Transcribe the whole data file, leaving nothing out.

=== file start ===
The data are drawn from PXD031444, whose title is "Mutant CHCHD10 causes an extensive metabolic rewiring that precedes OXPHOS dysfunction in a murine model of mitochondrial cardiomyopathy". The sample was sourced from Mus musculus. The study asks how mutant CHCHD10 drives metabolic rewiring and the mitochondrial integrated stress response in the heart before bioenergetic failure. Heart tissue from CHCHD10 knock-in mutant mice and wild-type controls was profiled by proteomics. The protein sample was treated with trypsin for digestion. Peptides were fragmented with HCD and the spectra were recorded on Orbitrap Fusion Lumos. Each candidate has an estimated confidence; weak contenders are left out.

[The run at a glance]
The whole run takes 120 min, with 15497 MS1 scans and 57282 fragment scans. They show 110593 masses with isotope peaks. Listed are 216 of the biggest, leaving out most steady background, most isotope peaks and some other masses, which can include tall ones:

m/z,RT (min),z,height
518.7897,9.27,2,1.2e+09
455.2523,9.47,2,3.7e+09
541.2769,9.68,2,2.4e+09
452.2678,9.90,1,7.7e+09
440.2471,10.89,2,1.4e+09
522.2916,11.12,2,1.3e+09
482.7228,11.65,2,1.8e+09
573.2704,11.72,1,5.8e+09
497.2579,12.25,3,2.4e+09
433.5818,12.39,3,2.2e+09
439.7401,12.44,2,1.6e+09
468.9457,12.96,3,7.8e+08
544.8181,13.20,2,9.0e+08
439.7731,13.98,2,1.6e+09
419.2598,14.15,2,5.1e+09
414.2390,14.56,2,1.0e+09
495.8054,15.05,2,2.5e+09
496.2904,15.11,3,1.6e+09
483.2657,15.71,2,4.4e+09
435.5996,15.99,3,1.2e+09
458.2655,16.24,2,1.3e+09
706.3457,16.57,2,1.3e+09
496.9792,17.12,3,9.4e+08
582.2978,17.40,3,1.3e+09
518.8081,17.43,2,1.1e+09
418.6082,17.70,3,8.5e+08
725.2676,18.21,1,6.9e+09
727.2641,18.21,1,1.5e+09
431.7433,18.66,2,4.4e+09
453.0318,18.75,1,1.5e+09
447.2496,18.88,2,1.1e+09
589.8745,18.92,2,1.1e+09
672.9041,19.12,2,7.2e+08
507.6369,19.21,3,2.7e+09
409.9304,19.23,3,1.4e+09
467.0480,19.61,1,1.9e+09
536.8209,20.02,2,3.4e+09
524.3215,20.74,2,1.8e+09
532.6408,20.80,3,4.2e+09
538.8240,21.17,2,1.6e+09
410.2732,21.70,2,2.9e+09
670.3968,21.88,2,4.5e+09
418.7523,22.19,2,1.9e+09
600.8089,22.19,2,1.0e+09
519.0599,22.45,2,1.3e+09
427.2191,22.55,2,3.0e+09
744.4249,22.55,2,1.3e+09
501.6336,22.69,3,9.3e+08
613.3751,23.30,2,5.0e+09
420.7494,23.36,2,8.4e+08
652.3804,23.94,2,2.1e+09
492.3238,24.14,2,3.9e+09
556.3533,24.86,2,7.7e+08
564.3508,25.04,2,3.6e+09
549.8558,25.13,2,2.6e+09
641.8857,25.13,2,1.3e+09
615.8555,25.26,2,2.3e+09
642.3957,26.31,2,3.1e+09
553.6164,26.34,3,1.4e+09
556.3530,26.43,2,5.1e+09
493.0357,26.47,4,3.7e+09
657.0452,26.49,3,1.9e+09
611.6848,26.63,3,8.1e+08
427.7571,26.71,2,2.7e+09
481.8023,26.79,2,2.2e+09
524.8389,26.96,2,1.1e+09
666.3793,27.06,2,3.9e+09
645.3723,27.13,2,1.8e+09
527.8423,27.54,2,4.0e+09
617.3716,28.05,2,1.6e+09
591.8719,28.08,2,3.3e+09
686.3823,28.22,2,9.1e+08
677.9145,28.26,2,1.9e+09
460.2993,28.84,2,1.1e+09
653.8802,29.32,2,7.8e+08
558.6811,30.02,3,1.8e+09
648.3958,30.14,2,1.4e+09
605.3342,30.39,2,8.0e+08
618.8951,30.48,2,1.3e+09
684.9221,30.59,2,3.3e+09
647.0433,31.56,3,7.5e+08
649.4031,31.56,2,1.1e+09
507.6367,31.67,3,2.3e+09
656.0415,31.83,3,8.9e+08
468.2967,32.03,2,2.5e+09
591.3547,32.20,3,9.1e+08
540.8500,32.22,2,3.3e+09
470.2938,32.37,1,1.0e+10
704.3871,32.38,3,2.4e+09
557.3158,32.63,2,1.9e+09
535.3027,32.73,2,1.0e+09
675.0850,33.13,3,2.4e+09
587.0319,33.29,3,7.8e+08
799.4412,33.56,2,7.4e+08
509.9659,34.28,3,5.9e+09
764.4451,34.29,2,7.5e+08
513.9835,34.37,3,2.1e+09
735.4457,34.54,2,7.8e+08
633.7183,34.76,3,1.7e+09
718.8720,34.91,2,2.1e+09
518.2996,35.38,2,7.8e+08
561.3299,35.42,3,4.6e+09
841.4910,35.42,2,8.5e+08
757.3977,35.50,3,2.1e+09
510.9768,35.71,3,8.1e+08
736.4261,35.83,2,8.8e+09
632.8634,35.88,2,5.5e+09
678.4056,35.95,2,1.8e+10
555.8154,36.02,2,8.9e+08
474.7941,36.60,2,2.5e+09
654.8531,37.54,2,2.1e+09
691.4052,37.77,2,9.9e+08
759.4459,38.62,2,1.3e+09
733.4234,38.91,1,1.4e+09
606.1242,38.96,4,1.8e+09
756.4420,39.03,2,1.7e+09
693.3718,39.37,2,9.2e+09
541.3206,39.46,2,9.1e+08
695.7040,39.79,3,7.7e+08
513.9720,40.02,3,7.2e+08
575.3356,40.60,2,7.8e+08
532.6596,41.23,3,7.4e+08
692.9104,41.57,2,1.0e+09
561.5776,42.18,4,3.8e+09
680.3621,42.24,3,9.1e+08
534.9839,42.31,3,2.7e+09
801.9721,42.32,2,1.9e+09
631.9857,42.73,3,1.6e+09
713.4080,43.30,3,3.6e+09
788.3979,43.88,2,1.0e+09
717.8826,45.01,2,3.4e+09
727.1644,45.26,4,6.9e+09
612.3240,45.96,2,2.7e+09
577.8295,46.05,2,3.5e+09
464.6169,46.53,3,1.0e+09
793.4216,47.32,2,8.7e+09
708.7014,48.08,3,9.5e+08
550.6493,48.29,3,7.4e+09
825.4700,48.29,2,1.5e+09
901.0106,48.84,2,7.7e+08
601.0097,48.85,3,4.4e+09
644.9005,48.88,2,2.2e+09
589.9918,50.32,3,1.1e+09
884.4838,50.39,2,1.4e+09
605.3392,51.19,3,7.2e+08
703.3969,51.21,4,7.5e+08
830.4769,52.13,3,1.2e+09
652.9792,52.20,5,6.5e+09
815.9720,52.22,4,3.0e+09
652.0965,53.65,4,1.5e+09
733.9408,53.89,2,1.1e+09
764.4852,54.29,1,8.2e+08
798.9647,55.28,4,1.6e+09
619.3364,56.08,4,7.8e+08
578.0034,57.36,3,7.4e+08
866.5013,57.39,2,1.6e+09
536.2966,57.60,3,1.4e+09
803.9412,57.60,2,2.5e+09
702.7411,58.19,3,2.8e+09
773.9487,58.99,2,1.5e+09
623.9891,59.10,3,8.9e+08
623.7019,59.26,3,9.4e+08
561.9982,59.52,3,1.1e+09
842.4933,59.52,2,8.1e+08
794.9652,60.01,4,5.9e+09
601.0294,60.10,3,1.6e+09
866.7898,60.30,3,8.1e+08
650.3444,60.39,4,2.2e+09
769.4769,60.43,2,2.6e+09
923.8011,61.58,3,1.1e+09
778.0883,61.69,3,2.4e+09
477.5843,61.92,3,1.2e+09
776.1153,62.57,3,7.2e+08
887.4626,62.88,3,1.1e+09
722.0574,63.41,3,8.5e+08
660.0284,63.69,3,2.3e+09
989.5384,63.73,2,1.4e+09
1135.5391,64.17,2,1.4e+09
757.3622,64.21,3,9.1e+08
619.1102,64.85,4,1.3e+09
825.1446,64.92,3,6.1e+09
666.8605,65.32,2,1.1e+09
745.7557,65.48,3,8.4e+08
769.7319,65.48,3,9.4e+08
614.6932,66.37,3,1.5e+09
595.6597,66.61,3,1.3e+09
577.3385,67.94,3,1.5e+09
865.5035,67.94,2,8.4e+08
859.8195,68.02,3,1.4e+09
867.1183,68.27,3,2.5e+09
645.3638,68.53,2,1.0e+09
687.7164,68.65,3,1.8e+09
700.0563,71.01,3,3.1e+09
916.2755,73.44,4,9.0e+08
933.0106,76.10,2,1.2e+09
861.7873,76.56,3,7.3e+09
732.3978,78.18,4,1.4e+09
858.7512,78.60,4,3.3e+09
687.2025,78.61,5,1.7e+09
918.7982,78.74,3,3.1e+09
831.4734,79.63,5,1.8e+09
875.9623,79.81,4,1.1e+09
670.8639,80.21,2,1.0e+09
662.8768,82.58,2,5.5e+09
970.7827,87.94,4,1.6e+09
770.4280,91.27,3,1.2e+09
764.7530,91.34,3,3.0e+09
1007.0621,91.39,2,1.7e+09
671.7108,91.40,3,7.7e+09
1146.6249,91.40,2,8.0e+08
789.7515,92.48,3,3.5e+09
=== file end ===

The data are drawn from PXD031444, whose title is "Mutant CHCHD10 causes an extensive metabolic rewiring that precedes OXPHOS dysfunction in a murine model of mitochondrial cardiomyopathy". The sample was sourced from Mus musculus. The study asks how mutant CHCHD10 drives metabolic rewiring and the mitochondrial integrated stress response in the heart before bioenergetic failure. Heart tissue from CHCHD10 knock-in mutant mice and wild-type controls was profiled by proteomics. The protein sample was treated with trypsin for digestion. Peptides were fragmented with HCD and the spectra were recorded on Orbitrap Fusion Lumos. Each candidate has an estimated confidence; weak contenders are left out.

[The run at a glance]
The whole run takes 120 min, with 15497 MS1 scans and 57282 fragment scans. They show 110593 masses with isotope peaks. Listed are 216 of the biggest, leaving out most steady background, most isotope peaks and some other masses, which can include tall ones:

m/z,RT (min),z,height
518.7897,9.27,2,1.2e+09
455.2523,9.47,2,3.7e+09
541.2769,9.68,2,2.4e+09
452.2678,9.90,1,7.7e+09
440.2471,10.89,2,1.4e+09
522.2916,11.12,2,1.3e+09
482.7228,11.65,2,1.8e+09
573.2704,11.72,1,5.8e+09
497.2579,12.25,3,2.4e+09
433.5818,12.39,3,2.2e+09
439.7401,12.44,2,1.6e+09
468.9457,12.96,3,7.8e+08
544.8181,13.20,2,9.0e+08
439.7731,13.98,2,1.6e+09
419.2598,14.15,2,5.1e+09
414.2390,14.56,2,1.0e+09
495.8054,15.05,2,2.5e+09
496.2904,15.11,3,1.6e+09
483.2657,15.71,2,4.4e+09
435.5996,15.99,3,1.2e+09
458.2655,16.24,2,1.3e+09
706.3457,16.57,2,1.3e+09
496.9792,17.12,3,9.4e+08
582.2978,17.40,3,1.3e+09
518.8081,17.43,2,1.1e+09
418.6082,17.70,3,8.5e+08
725.2676,18.21,1,6.9e+09
727.2641,18.21,1,1.5e+09
431.7433,18.66,2,4.4e+09
453.0318,18.75,1,1.5e+09
447.2496,18.88,2,1.1e+09
589.8745,18.92,2,1.1e+09
672.9041,19.12,2,7.2e+08
507.6369,19.21,3,2.7e+09
409.9304,19.23,3,1.4e+09
467.0480,19.61,1,1.9e+09
536.8209,20.02,2,3.4e+09
524.3215,20.74,2,1.8e+09
532.6408,20.80,3,4.2e+09
538.8240,21.17,2,1.6e+09
410.2732,21.70,2,2.9e+09
670.3968,21.88,2,4.5e+09
418.7523,22.19,2,1.9e+09
600.8089,22.19,2,1.0e+09
519.0599,22.45,2,1.3e+09
427.2191,22.55,2,3.0e+09
744.4249,22.55,2,1.3e+09
501.6336,22.69,3,9.3e+08
613.3751,23.30,2,5.0e+09
420.7494,23.36,2,8.4e+08
652.3804,23.94,2,2.1e+09
492.3238,24.14,2,3.9e+09
556.3533,24.86,2,7.7e+08
564.3508,25.04,2,3.6e+09
549.8558,25.13,2,2.6e+09
641.8857,25.13,2,1.3e+09
615.8555,25.26,2,2.3e+09
642.3957,26.31,2,3.1e+09
553.6164,26.34,3,1.4e+09
556.3530,26.43,2,5.1e+09
493.0357,26.47,4,3.7e+09
657.0452,26.49,3,1.9e+09
611.6848,26.63,3,8.1e+08
427.7571,26.71,2,2.7e+09
481.8023,26.79,2,2.2e+09
524.8389,26.96,2,1.1e+09
666.3793,27.06,2,3.9e+09
645.3723,27.13,2,1.8e+09
527.8423,27.54,2,4.0e+09
617.3716,28.05,2,1.6e+09
591.8719,28.08,2,3.3e+09
686.3823,28.22,2,9.1e+08
677.9145,28.26,2,1.9e+09
460.2993,28.84,2,1.1e+09
653.8802,29.32,2,7.8e+08
558.6811,30.02,3,1.8e+09
648.3958,30.14,2,1.4e+09
605.3342,30.39,2,8.0e+08
618.8951,30.48,2,1.3e+09
684.9221,30.59,2,3.3e+09
647.0433,31.56,3,7.5e+08
649.4031,31.56,2,1.1e+09
507.6367,31.67,3,2.3e+09
656.0415,31.83,3,8.9e+08
468.2967,32.03,2,2.5e+09
591.3547,32.20,3,9.1e+08
540.8500,32.22,2,3.3e+09
470.2938,32.37,1,1.0e+10
704.3871,32.38,3,2.4e+09
557.3158,32.63,2,1.9e+09
535.3027,32.73,2,1.0e+09
675.0850,33.13,3,2.4e+09
587.0319,33.29,3,7.8e+08
799.4412,33.56,2,7.4e+08
509.9659,34.28,3,5.9e+09
764.4451,34.29,2,7.5e+08
513.9835,34.37,3,2.1e+09
735.4457,34.54,2,7.8e+08
633.7183,34.76,3,1.7e+09
718.8720,34.91,2,2.1e+09
518.2996,35.38,2,7.8e+08
561.3299,35.42,3,4.6e+09
841.4910,35.42,2,8.5e+08
757.3977,35.50,3,2.1e+09
510.9768,35.71,3,8.1e+08
736.4261,35.83,2,8.8e+09
632.8634,35.88,2,5.5e+09
678.4056,35.95,2,1.8e+10
555.8154,36.02,2,8.9e+08
474.7941,36.60,2,2.5e+09
654.8531,37.54,2,2.1e+09
691.4052,37.77,2,9.9e+08
759.4459,38.62,2,1.3e+09
733.4234,38.91,1,1.4e+09
606.1242,38.96,4,1.8e+09
756.4420,39.03,2,1.7e+09
693.3718,39.37,2,9.2e+09
541.3206,39.46,2,9.1e+08
695.7040,39.79,3,7.7e+08
513.9720,40.02,3,7.2e+08
575.3356,40.60,2,7.8e+08
532.6596,41.23,3,7.4e+08
692.9104,41.57,2,1.0e+09
561.5776,42.18,4,3.8e+09
680.3621,42.24,3,9.1e+08
534.9839,42.31,3,2.7e+09
801.9721,42.32,2,1.9e+09
631.9857,42.73,3,1.6e+09
713.4080,43.30,3,3.6e+09
788.3979,43.88,2,1.0e+09
717.8826,45.01,2,3.4e+09
727.1644,45.26,4,6.9e+09
612.3240,45.96,2,2.7e+09
577.8295,46.05,2,3.5e+09
464.6169,46.53,3,1.0e+09
793.4216,47.32,2,8.7e+09
708.7014,48.08,3,9.5e+08
550.6493,48.29,3,7.4e+09
825.4700,48.29,2,1.5e+09
901.0106,48.84,2,7.7e+08
601.0097,48.85,3,4.4e+09
644.9005,48.88,2,2.2e+09
589.9918,50.32,3,1.1e+09
884.4838,50.39,2,1.4e+09
605.3392,51.19,3,7.2e+08
703.3969,51.21,4,7.5e+08
830.4769,52.13,3,1.2e+09
652.9792,52.20,5,6.5e+09
815.9720,52.22,4,3.0e+09
652.0965,53.65,4,1.5e+09
733.9408,53.89,2,1.1e+09
764.4852,54.29,1,8.2e+08
798.9647,55.28,4,1.6e+09
619.3364,56.08,4,7.8e+08
578.0034,57.36,3,7.4e+08
866.5013,57.39,2,1.6e+09
536.2966,57.60,3,1.4e+09
803.9412,57.60,2,2.5e+09
702.7411,58.19,3,2.8e+09
773.9487,58.99,2,1.5e+09
623.9891,59.10,3,8.9e+08
623.7019,59.26,3,9.4e+08
561.9982,59.52,3,1.1e+09
842.4933,59.52,2,8.1e+08
794.9652,60.01,4,5.9e+09
601.0294,60.10,3,1.6e+09
866.7898,60.30,3,8.1e+08
650.3444,60.39,4,2.2e+09
769.4769,60.43,2,2.6e+09
923.8011,61.58,3,1.1e+09
778.0883,61.69,3,2.4e+09
477.5843,61.92,3,1.2e+09
776.1153,62.57,3,7.2e+08
887.4626,62.88,3,1.1e+09
722.0574,63.41,3,8.5e+08
660.0284,63.69,3,2.3e+09
989.5384,63.73,2,1.4e+09
1135.5391,64.17,2,1.4e+09
757.3622,64.21,3,9.1e+08
619.1102,64.85,4,1.3e+09
825.1446,64.92,3,6.1e+09
666.8605,65.32,2,1.1e+09
745.7557,65.48,3,8.4e+08
769.7319,65.48,3,9.4e+08
614.6932,66.37,3,1.5e+09
595.6597,66.61,3,1.3e+09
577.3385,67.94,3,1.5e+09
865.5035,67.94,2,8.4e+08
859.8195,68.02,3,1.4e+09
867.1183,68.27,3,2.5e+09
645.3638,68.53,2,1.0e+09
687.7164,68.65,3,1.8e+09
700.0563,71.01,3,3.1e+09
916.2755,73.44,4,9.0e+08
933.0106,76.10,2,1.2e+09
861.7873,76.56,3,7.3e+09
732.3978,78.18,4,1.4e+09
858.7512,78.60,4,3.3e+09
687.2025,78.61,5,1.7e+09
918.7982,78.74,3,3.1e+09
831.4734,79.63,5,1.8e+09
875.9623,79.81,4,1.1e+09
670.8639,80.21,2,1.0e+09
662.8768,82.58,2,5.5e+09
970.7827,87.94,4,1.6e+09
770.4280,91.27,3,1.2e+09
764.7530,91.34,3,3.0e+09
1007.0621,91.39,2,1.7e+09
671.7108,91.40,3,7.7e+09
1146.6249,91.40,2,8.0e+08
789.7515,92.48,3,3.5e+09